Ryan Downey: “We’ve got to step out of the comfort of fear”

The Melbourne singer on how a telephone psychic and magic realism play into his bold, bombastic new album ‘A Ton Of Colours’

Standing alone in thick bush, somewhere near Echuca, Victoria, Ryan Downey started screaming. He began timidly, like “an actor’s version of a scream”, but quickly got lost in the moment and its physicality, yelling nonsense words at the trees. Thirty minutes of catharsis later, Downey was lying in the gum leaves and red dirt, revitalised.

Downey’s big scream in early 2019 was a psychic, rather than psychotic, event. The task, set by a telephone psychic, was a potentially dangerous act for a gifted singer, but it tapped a fresh spring of freedom and creativity – one that gushed into his new album, ‘A Ton Of Colours’.

“I don’t know if I really believe in psychics. But I guess I believe in curiosity,” he tells NME. “She told me that something subconscious was holding me back a little… I kind of felt what she meant.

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“I just felt amazing afterwards. Perhaps anyone would because it’s just a really freeing thing to do,” he continues. “I can’t really explain what it shifted in me, but from that point on, I just started writing and singing differently… going to far riskier places.”

On Downey’s 2018 debut, ‘Running’, the instrumentation accompanying his velvet baritone felt like accents to that record’s stillness and space. But on ‘A Ton of Colours’ – which Downey nearly titled ‘Risk’ – the music is big, bold and bombastic.

“‘Running’ was really an exercise in enjoyable control and restraint,” Downey says now, “the joyful feeling you can get out of… teasing things out. The new record’s about throwing myself in a vulnerable place, and exercis[ing] more self-expression.”

Downey felt the first spark flare into something bigger while touring Australia in late 2018 behind ‘Running’ with a full band (Jesse Glass on drums and Nicholas Roder on bass, who both play on ‘A Ton Of Colours’ and are now joined live by second guitarist Cordelia Crosbie).

“The sensation I got from being on stage with a band, rather than playing solo or with a backing track, re-awoke another part of myself,” says Downey, who was diagnosed with juvenile arthritis as a ballet-loving 10-year-old. “When I started playing with the band. I wanted to make music that could get me moving.”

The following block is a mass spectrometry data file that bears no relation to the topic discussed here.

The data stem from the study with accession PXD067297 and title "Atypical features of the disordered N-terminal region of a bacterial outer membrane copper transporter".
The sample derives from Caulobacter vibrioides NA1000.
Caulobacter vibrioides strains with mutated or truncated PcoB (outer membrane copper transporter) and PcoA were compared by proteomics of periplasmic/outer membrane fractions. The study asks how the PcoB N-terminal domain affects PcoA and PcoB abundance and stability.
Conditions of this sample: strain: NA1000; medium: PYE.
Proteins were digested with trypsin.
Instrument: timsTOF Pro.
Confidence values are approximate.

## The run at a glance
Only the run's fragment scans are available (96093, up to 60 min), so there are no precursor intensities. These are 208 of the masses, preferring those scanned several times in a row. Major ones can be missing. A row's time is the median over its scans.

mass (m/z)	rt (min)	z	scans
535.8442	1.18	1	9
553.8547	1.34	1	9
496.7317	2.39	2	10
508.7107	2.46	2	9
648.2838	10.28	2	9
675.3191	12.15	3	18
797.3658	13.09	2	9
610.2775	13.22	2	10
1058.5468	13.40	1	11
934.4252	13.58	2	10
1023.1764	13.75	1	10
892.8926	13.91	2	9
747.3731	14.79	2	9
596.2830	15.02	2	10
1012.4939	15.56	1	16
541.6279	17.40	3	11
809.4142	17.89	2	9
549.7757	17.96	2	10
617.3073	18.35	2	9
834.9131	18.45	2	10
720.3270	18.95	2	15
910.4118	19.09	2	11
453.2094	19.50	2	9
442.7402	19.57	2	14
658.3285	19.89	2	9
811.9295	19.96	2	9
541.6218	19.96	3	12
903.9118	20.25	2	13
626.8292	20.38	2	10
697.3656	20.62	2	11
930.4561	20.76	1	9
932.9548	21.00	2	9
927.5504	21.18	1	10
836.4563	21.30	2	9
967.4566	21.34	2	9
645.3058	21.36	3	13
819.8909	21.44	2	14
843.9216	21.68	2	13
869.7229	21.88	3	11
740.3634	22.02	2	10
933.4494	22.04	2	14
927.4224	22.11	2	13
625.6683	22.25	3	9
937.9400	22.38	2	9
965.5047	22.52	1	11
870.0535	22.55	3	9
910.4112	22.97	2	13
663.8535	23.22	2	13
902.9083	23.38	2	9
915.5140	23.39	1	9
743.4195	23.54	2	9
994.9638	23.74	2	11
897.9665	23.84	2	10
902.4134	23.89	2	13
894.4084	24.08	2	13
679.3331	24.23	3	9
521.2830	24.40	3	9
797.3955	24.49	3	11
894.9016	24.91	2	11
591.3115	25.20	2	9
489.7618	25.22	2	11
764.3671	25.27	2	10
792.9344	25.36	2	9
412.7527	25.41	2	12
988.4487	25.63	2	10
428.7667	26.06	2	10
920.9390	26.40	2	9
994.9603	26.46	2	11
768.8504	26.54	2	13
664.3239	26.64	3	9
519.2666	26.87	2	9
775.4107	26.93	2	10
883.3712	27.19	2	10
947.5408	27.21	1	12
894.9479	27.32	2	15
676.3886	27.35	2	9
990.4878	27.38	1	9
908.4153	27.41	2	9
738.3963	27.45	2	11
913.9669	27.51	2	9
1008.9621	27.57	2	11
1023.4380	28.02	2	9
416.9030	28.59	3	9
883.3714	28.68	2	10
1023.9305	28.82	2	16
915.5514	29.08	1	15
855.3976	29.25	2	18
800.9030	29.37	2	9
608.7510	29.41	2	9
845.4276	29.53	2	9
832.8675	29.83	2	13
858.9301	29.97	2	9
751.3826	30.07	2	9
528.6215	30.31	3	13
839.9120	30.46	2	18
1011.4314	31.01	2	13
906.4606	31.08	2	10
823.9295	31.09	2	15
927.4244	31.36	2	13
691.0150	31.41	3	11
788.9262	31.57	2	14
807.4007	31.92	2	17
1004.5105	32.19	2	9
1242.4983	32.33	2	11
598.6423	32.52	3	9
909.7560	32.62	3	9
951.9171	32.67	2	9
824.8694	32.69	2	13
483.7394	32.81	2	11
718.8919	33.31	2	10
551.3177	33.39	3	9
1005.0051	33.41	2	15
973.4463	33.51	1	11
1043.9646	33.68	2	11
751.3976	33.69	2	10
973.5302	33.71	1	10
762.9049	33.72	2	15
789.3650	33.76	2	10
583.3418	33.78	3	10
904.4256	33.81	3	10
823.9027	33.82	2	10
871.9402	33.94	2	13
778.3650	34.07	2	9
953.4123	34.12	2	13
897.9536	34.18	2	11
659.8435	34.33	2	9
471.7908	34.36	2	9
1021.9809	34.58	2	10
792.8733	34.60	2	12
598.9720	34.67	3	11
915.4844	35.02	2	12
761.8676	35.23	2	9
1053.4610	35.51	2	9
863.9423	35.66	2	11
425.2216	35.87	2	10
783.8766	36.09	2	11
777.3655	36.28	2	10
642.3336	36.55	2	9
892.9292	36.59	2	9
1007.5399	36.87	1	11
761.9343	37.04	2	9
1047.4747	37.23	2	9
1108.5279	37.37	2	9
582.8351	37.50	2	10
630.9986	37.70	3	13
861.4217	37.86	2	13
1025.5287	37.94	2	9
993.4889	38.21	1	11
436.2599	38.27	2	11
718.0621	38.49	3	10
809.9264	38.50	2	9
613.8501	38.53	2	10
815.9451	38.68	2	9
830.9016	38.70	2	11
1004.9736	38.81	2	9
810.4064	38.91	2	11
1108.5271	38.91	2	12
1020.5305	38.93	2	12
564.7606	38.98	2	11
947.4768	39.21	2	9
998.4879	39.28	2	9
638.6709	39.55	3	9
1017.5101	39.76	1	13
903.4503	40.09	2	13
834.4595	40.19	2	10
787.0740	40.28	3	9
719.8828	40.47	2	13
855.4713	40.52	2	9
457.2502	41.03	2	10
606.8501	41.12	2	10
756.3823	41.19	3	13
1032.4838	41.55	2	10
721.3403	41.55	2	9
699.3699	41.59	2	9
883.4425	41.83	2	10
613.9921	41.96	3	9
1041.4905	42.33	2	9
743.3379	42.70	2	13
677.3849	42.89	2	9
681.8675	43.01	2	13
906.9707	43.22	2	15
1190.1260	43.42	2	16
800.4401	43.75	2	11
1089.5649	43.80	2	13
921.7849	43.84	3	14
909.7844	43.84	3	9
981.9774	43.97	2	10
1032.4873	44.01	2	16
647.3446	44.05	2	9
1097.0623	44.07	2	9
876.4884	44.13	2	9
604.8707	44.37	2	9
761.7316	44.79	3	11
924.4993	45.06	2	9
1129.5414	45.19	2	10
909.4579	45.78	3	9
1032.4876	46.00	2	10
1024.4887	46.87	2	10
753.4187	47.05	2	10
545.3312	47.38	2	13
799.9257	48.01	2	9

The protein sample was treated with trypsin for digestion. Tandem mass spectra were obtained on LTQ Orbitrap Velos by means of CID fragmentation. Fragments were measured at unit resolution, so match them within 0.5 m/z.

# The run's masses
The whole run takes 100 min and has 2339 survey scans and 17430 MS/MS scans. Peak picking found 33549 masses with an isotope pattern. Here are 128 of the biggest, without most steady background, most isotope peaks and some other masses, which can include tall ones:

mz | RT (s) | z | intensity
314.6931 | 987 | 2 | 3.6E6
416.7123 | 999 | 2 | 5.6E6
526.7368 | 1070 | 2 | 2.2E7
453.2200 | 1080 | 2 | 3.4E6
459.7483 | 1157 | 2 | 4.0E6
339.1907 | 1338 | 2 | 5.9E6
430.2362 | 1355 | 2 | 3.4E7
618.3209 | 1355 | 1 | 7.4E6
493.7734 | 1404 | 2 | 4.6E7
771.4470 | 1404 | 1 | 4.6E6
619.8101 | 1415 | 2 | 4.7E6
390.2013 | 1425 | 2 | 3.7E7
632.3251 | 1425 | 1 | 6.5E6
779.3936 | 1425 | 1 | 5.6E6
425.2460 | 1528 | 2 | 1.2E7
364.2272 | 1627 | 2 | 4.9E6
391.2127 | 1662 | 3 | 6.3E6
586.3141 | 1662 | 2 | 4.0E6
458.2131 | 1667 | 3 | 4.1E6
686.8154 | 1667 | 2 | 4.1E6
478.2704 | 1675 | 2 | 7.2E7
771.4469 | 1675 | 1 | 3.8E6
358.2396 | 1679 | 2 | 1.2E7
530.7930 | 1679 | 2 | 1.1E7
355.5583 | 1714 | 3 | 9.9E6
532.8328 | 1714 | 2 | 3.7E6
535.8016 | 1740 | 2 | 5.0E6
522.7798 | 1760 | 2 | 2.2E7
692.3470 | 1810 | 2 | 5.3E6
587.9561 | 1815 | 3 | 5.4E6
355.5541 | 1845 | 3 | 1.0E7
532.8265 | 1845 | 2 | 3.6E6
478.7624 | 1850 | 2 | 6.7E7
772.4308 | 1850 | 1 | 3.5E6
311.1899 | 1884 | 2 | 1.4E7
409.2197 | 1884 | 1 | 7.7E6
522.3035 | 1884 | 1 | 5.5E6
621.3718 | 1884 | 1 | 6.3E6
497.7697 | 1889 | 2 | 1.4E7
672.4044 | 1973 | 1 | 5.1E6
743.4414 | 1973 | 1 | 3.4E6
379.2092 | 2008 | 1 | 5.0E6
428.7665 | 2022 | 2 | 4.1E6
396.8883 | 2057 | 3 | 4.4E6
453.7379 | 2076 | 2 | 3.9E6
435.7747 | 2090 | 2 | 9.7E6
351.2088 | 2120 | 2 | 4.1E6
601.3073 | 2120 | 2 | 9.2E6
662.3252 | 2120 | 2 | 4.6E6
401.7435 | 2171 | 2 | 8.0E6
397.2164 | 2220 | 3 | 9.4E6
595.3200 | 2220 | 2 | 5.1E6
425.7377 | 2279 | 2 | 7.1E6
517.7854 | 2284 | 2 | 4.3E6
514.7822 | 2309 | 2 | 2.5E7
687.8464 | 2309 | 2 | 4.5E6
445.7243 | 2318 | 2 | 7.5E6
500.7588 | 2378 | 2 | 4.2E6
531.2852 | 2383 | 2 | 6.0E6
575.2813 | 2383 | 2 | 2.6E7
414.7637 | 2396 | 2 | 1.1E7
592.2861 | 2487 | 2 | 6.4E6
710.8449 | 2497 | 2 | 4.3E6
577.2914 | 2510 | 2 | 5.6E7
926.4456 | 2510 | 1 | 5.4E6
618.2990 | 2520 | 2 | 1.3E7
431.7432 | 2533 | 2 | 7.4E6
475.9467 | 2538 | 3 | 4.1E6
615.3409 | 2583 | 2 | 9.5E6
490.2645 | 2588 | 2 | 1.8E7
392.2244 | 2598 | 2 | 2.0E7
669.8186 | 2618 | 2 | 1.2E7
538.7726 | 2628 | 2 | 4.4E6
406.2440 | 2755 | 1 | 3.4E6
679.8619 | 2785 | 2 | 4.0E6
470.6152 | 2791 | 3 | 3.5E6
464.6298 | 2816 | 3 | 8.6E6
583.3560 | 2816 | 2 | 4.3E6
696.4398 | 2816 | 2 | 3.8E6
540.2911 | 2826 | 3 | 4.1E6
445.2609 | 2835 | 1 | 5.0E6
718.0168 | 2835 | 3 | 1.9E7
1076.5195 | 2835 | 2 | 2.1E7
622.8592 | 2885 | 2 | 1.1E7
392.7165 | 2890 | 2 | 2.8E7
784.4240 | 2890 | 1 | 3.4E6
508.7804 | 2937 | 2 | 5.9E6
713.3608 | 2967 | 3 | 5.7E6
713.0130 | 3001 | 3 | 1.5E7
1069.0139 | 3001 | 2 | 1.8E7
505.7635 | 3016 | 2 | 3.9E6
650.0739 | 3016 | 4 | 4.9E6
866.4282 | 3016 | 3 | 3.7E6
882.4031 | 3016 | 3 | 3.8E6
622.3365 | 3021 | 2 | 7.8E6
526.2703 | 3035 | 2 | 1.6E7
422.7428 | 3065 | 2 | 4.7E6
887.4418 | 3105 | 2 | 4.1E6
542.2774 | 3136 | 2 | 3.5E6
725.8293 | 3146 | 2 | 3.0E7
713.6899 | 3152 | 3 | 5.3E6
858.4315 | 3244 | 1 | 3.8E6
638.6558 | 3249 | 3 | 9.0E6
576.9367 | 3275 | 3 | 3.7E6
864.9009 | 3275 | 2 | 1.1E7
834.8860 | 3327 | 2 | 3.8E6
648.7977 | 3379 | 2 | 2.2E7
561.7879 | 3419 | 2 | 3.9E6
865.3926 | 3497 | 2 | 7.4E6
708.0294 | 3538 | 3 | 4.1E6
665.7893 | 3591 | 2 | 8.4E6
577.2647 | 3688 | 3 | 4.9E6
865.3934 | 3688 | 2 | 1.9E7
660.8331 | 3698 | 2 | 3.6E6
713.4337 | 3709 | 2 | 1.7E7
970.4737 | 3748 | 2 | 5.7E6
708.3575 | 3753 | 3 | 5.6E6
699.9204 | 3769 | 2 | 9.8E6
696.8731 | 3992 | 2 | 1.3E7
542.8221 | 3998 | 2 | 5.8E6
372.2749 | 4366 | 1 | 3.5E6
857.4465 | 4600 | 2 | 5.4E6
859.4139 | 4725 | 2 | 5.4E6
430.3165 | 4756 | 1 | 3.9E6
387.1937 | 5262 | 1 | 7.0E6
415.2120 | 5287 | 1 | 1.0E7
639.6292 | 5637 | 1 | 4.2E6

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“Sometimes I couldn’t even walk, it was so painful,” he says of his childhood. “In the last few years I’ve found ways to manage the pain a lot better… get more physically fit, healthy and [find] that more performative side of myself. That gracefulness that ballet has – you’re throwing yourself around, but making something beautiful out of it.”

“I don’t know if I really believe in psychics. But I guess I believe in curiosity”

At the root of both ‘Running’ and ‘A Ton Of Colours’ is Downey’s long-term relationship – what he describes as the “biggest success in my life” – with the same person that helped him manage his arthritis. But where ‘Running’ was about intimacy and comfort, the new album is about how love can foster self-belief, energy and power.

On stage at a recent gig, Downey’s purposeful elegance brings to mind the mime training David Bowie undertook in his Ziggy Stardust phase; as the house lights came up, Bowie’s ‘Cat People (Putting Out The Fire)’ played on the speakers. Big nods to ’70s British rock are audible on ‘A Ton Of Colours’ – recorded by Burke Reid (Courtney Barnett, Julia Jacklin) – like the fantasias of Kate Bush, or the swagger of Roxy Music frontman Bryan Ferry on ‘Half Light’.

Again like Bowie, who wrote ‘Diamond Dogs’ using the “cut-up” writing technique developed by William Burroughs, Downey avoids literalness in his lyrics. Rather, he deploys feverish wordplay, riddled with allegory, sleights of hand and vivid imagery. Like on the record’s second track ‘Sors De Ma Tête’: